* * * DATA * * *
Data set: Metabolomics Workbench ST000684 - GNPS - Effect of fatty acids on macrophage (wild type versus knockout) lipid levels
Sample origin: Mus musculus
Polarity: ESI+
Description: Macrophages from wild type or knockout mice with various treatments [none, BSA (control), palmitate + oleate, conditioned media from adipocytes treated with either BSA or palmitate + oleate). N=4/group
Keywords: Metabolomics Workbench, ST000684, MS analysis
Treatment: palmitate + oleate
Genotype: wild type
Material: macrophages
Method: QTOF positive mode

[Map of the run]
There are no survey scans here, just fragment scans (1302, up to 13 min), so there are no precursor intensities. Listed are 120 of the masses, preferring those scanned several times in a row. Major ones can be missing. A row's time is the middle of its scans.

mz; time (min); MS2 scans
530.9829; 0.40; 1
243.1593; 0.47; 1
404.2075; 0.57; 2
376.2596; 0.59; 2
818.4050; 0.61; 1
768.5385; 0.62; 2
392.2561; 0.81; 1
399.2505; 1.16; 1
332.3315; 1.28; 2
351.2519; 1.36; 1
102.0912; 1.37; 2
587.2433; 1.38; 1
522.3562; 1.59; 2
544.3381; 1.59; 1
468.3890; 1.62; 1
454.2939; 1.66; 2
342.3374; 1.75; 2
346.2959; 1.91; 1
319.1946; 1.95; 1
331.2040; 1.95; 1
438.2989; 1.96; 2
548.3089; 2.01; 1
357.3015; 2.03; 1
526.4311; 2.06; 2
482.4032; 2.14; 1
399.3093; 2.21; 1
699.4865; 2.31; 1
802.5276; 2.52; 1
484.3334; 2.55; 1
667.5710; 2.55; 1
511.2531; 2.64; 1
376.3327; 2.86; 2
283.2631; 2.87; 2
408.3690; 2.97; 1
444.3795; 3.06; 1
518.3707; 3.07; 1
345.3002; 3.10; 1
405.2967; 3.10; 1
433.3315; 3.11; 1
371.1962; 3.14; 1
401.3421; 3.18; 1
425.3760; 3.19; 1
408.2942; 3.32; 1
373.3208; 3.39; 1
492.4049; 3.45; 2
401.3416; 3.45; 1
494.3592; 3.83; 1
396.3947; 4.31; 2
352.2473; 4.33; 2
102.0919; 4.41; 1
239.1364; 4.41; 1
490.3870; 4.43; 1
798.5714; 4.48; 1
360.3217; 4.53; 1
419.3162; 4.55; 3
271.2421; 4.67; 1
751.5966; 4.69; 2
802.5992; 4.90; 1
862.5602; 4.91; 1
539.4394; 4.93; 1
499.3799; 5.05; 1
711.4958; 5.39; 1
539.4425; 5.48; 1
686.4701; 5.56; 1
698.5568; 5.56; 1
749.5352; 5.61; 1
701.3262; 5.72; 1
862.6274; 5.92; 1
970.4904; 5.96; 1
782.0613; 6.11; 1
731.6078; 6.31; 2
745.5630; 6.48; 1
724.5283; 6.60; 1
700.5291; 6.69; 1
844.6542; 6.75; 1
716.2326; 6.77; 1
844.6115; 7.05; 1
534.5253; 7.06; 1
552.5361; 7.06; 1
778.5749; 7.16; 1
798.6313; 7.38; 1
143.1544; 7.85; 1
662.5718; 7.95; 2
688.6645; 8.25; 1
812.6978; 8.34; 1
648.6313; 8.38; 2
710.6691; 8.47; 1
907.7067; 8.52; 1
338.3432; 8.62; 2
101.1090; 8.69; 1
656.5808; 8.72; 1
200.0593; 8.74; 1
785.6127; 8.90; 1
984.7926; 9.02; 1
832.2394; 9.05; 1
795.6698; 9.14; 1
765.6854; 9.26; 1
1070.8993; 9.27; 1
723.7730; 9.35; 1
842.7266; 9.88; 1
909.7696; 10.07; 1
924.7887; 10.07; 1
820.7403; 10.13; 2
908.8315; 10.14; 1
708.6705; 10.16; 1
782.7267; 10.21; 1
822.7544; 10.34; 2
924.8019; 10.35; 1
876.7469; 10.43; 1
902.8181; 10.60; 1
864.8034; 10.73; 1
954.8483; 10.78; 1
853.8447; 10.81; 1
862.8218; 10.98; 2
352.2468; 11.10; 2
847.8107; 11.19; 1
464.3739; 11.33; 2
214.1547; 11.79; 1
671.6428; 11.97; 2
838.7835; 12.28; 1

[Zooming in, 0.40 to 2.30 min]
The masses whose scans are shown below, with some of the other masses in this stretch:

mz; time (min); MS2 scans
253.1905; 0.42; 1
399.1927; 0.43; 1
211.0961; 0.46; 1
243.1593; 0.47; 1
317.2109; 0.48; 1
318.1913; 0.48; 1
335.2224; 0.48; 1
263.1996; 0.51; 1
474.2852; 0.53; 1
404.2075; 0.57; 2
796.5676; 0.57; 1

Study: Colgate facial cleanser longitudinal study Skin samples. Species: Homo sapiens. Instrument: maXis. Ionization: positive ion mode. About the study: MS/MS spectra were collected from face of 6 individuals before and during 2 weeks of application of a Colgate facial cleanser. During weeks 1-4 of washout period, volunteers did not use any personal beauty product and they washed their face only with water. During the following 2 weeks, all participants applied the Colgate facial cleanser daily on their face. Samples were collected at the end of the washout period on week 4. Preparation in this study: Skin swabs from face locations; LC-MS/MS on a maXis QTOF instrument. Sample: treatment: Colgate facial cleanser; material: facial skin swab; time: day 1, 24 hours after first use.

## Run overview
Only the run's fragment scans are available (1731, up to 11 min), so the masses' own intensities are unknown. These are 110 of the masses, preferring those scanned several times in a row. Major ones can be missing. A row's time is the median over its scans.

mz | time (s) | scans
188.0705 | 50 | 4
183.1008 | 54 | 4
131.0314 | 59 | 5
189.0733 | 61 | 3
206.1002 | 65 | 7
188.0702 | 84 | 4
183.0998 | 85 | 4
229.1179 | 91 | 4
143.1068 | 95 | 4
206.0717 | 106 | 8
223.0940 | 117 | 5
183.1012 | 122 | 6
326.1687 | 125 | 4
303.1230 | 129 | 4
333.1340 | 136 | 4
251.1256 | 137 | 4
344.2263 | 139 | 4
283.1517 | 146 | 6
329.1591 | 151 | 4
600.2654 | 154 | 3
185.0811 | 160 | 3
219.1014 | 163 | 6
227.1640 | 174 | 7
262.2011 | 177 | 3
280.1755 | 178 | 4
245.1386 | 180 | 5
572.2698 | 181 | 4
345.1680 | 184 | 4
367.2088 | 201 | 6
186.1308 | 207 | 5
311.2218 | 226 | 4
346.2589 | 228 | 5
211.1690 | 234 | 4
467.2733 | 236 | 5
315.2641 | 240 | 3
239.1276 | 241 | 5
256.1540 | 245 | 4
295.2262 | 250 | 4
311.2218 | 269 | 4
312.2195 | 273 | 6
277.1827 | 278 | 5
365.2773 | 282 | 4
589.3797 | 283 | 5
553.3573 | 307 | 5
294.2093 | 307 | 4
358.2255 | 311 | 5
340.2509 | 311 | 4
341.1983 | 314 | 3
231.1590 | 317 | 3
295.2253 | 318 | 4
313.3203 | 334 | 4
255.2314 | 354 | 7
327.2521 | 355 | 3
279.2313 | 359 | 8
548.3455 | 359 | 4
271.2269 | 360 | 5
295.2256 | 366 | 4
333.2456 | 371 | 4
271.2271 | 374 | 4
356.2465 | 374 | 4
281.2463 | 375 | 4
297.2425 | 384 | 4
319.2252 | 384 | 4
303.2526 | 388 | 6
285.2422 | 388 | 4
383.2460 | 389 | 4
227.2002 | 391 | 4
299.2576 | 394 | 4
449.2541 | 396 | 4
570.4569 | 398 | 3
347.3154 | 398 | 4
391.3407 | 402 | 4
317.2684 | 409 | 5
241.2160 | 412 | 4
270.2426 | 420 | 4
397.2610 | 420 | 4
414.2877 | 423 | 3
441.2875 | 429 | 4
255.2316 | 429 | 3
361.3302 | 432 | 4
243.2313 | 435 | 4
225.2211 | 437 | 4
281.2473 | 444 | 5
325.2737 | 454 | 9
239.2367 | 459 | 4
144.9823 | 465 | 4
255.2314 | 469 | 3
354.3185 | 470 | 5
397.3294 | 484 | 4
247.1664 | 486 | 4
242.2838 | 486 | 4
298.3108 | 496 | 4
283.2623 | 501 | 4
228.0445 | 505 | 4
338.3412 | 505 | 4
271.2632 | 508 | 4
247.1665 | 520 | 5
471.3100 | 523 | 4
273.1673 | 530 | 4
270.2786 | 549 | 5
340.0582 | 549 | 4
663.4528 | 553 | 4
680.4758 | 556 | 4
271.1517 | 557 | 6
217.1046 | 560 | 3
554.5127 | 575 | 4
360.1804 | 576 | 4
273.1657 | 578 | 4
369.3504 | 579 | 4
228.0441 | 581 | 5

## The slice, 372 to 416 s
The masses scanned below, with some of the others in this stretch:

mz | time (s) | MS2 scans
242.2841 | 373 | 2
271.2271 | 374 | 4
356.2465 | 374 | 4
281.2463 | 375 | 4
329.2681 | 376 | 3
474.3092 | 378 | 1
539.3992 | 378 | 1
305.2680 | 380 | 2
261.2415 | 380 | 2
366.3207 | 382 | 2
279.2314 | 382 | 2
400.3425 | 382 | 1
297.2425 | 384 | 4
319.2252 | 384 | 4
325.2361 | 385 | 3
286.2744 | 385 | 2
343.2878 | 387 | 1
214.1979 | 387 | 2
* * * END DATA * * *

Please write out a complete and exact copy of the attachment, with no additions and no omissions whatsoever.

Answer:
Data set: Metabolomics Workbench ST000684 - GNPS - Effect of fatty acids on macrophage (wild type versus knockout) lipid levels
Sample origin: Mus musculus
Polarity: ESI+
Description: Macrophages from wild type or knockout mice with various treatments [none, BSA (control), palmitate + oleate, conditioned media from adipocytes treated with either BSA or palmitate + oleate). N=4/group
Keywords: Metabolomics Workbench, ST000684, MS analysis
Treatment: palmitate + oleate
Genotype: wild type
Material: macrophages
Method: QTOF positive mode

[Map of the run]
There are no survey scans here, just fragment scans (1302, up to 13 min), so there are no precursor intensities. Listed are 120 of the masses, preferring those scanned several times in a row. Major ones can be missing. A row's time is the middle of its scans.

mz; time (min); MS2 scans
530.9829; 0.40; 1
243.1593; 0.47; 1
404.2075; 0.57; 2
376.2596; 0.59; 2
818.4050; 0.61; 1
768.5385; 0.62; 2
392.2561; 0.81; 1
399.2505; 1.16; 1
332.3315; 1.28; 2
351.2519; 1.36; 1
102.0912; 1.37; 2
587.2433; 1.38; 1
522.3562; 1.59; 2
544.3381; 1.59; 1
468.3890; 1.62; 1
454.2939; 1.66; 2
342.3374; 1.75; 2
346.2959; 1.91; 1
319.1946; 1.95; 1
331.2040; 1.95; 1
438.2989; 1.96; 2
548.3089; 2.01; 1
357.3015; 2.03; 1
526.4311; 2.06; 2
482.4032; 2.14; 1
399.3093; 2.21; 1
699.4865; 2.31; 1
802.5276; 2.52; 1
484.3334; 2.55; 1
667.5710; 2.55; 1
511.2531; 2.64; 1
376.3327; 2.86; 2
283.2631; 2.87; 2
408.3690; 2.97; 1
444.3795; 3.06; 1
518.3707; 3.07; 1
345.3002; 3.10; 1
405.2967; 3.10; 1
433.3315; 3.11; 1
371.1962; 3.14; 1
401.3421; 3.18; 1
425.3760; 3.19; 1
408.2942; 3.32; 1
373.3208; 3.39; 1
492.4049; 3.45; 2
401.3416; 3.45; 1
494.3592; 3.83; 1
396.3947; 4.31; 2
352.2473; 4.33; 2
102.0919; 4.41; 1
239.1364; 4.41; 1
490.3870; 4.43; 1
798.5714; 4.48; 1
360.3217; 4.53; 1
419.3162; 4.55; 3
271.2421; 4.67; 1
751.5966; 4.69; 2
802.5992; 4.90; 1
862.5602; 4.91; 1
539.4394; 4.93; 1
499.3799; 5.05; 1
711.4958; 5.39; 1
539.4425; 5.48; 1
686.4701; 5.56; 1
698.5568; 5.56; 1
749.5352; 5.61; 1
701.3262; 5.72; 1
862.6274; 5.92; 1
970.4904; 5.96; 1
782.0613; 6.11; 1
731.6078; 6.31; 2
745.5630; 6.48; 1
724.5283; 6.60; 1
700.5291; 6.69; 1
844.6542; 6.75; 1
716.2326; 6.77; 1
844.6115; 7.05; 1
534.5253; 7.06; 1
552.5361; 7.06; 1
778.5749; 7.16; 1
798.6313; 7.38; 1
143.1544; 7.85; 1
662.5718; 7.95; 2
688.6645; 8.25; 1
812.6978; 8.34; 1
648.6313; 8.38; 2
710.6691; 8.47; 1
907.7067; 8.52; 1
338.3432; 8.62; 2
101.1090; 8.69; 1
656.5808; 8.72; 1
200.0593; 8.74; 1
785.6127; 8.90; 1
984.7926; 9.02; 1
832.2394; 9.05; 1
795.6698; 9.14; 1
765.6854; 9.26; 1
1070.8993; 9.27; 1
723.7730; 9.35; 1
842.7266; 9.88; 1
909.7696; 10.07; 1
924.7887; 10.07; 1
820.7403; 10.13; 2
908.8315; 10.14; 1
708.6705; 10.16; 1
782.7267; 10.21; 1
822.7544; 10.34; 2
924.8019; 10.35; 1
876.7469; 10.43; 1
902.8181; 10.60; 1
864.8034; 10.73; 1
954.8483; 10.78; 1
853.8447; 10.81; 1
862.8218; 10.98; 2
352.2468; 11.10; 2
847.8107; 11.19; 1
464.3739; 11.33; 2
214.1547; 11.79; 1
671.6428; 11.97; 2
838.7835; 12.28; 1

[Zooming in, 0.40 to 2.30 min]
The masses whose scans are shown below, with some of the other masses in this stretch:

mz; time (min); MS2 scans
253.1905; 0.42; 1
399.1927; 0.43; 1
211.0961; 0.46; 1
243.1593; 0.47; 1
317.2109; 0.48; 1
318.1913; 0.48; 1
335.2224; 0.48; 1
263.1996; 0.51; 1
474.2852; 0.53; 1
404.2075; 0.57; 2
796.5676; 0.57; 1

Study: Colgate facial cleanser longitudinal study Skin samples. Species: Homo sapiens. Instrument: maXis. Ionization: positive ion mode. About the study: MS/MS spectra were collected from face of 6 individuals before and during 2 weeks of application of a Colgate facial cleanser. During weeks 1-4 of washout period, volunteers did not use any personal beauty product and they washed their face only with water. During the following 2 weeks, all participants applied the Colgate facial cleanser daily on their face. Samples were collected at the end of the washout period on week 4. Preparation in this study: Skin swabs from face locations; LC-MS/MS on a maXis QTOF instrument. Sample: treatment: Colgate facial cleanser; material: facial skin swab; time: day 1, 24 hours after first use.

## Run overview
Only the run's fragment scans are available (1731, up to 11 min), so the masses' own intensities are unknown. These are 110 of the masses, preferring those scanned several times in a row. Major ones can be missing. A row's time is the median over its scans.

mz | time (s) | scans
188.0705 | 50 | 4
183.1008 | 54 | 4
131.0314 | 59 | 5
189.0733 | 61 | 3
206.1002 | 65 | 7
188.0702 | 84 | 4
183.0998 | 85 | 4
229.1179 | 91 | 4
143.1068 | 95 | 4
206.0717 | 106 | 8
223.0940 | 117 | 5
183.1012 | 122 | 6
326.1687 | 125 | 4
303.1230 | 129 | 4
333.1340 | 136 | 4
251.1256 | 137 | 4
344.2263 | 139 | 4
283.1517 | 146 | 6
329.1591 | 151 | 4
600.2654 | 154 | 3
185.0811 | 160 | 3
219.1014 | 163 | 6
227.1640 | 174 | 7
262.2011 | 177 | 3
280.1755 | 178 | 4
245.1386 | 180 | 5
572.2698 | 181 | 4
345.1680 | 184 | 4
367.2088 | 201 | 6
186.1308 | 207 | 5
311.2218 | 226 | 4
346.2589 | 228 | 5
211.1690 | 234 | 4
467.2733 | 236 | 5
315.2641 | 240 | 3
239.1276 | 241 | 5
256.1540 | 245 | 4
295.2262 | 250 | 4
311.2218 | 269 | 4
312.2195 | 273 | 6
277.1827 | 278 | 5
365.2773 | 282 | 4
589.3797 | 283 | 5
553.3573 | 307 | 5
294.2093 | 307 | 4
358.2255 | 311 | 5
340.2509 | 311 | 4
341.1983 | 314 | 3
231.1590 | 317 | 3
295.2253 | 318 | 4
313.3203 | 334 | 4
255.2314 | 354 | 7
327.2521 | 355 | 3
279.2313 | 359 | 8
548.3455 | 359 | 4
271.2269 | 360 | 5
295.2256 | 366 | 4
333.2456 | 371 | 4
271.2271 | 374 | 4
356.2465 | 374 | 4
281.2463 | 375 | 4
297.2425 | 384 | 4
319.2252 | 384 | 4
303.2526 | 388 | 6
285.2422 | 388 | 4
383.2460 | 389 | 4
227.2002 | 391 | 4
299.2576 | 394 | 4
449.2541 | 396 | 4
570.4569 | 398 | 3
347.3154 | 398 | 4
391.3407 | 402 | 4
317.2684 | 409 | 5
241.2160 | 412 | 4
270.2426 | 420 | 4
397.2610 | 420 | 4
414.2877 | 423 | 3
441.2875 | 429 | 4
255.2316 | 429 | 3
361.3302 | 432 | 4
243.2313 | 435 | 4
225.2211 | 437 | 4
281.2473 | 444 | 5
325.2737 | 454 | 9
239.2367 | 459 | 4
144.9823 | 465 | 4
255.2314 | 469 | 3
354.3185 | 470 | 5
397.3294 | 484 | 4
247.1664 | 486 | 4
242.2838 | 486 | 4
298.3108 | 496 | 4
283.2623 | 501 | 4
228.0445 | 505 | 4
338.3412 | 505 | 4
271.2632 | 508 | 4
247.1665 | 520 | 5
471.3100 | 523 | 4
273.1673 | 530 | 4
270.2786 | 549 | 5
340.0582 | 549 | 4
663.4528 | 553 | 4
680.4758 | 556 | 4
271.1517 | 557 | 6
217.1046 | 560 | 3
554.5127 | 575 | 4
360.1804 | 576 | 4
273.1657 | 578 | 4
369.3504 | 579 | 4
228.0441 | 581 | 5

## The slice, 372 to 416 s
The masses scanned below, with some of the others in this stretch:

mz | time (s) | MS2 scans
242.2841 | 373 | 2
271.2271 | 374 | 4
356.2465 | 374 | 4
281.2463 | 375 | 4
329.2681 | 376 | 3
474.3092 | 378 | 1
539.3992 | 378 | 1
305.2680 | 380 | 2
261.2415 | 380 | 2
366.3207 | 382 | 2
279.2314 | 382 | 2
400.3425 | 382 | 1
297.2425 | 384 | 4
319.2252 | 384 | 4
325.2361 | 385 | 3
286.2744 | 385 | 2
343.2878 | 387 | 1
214.1979 | 387 | 2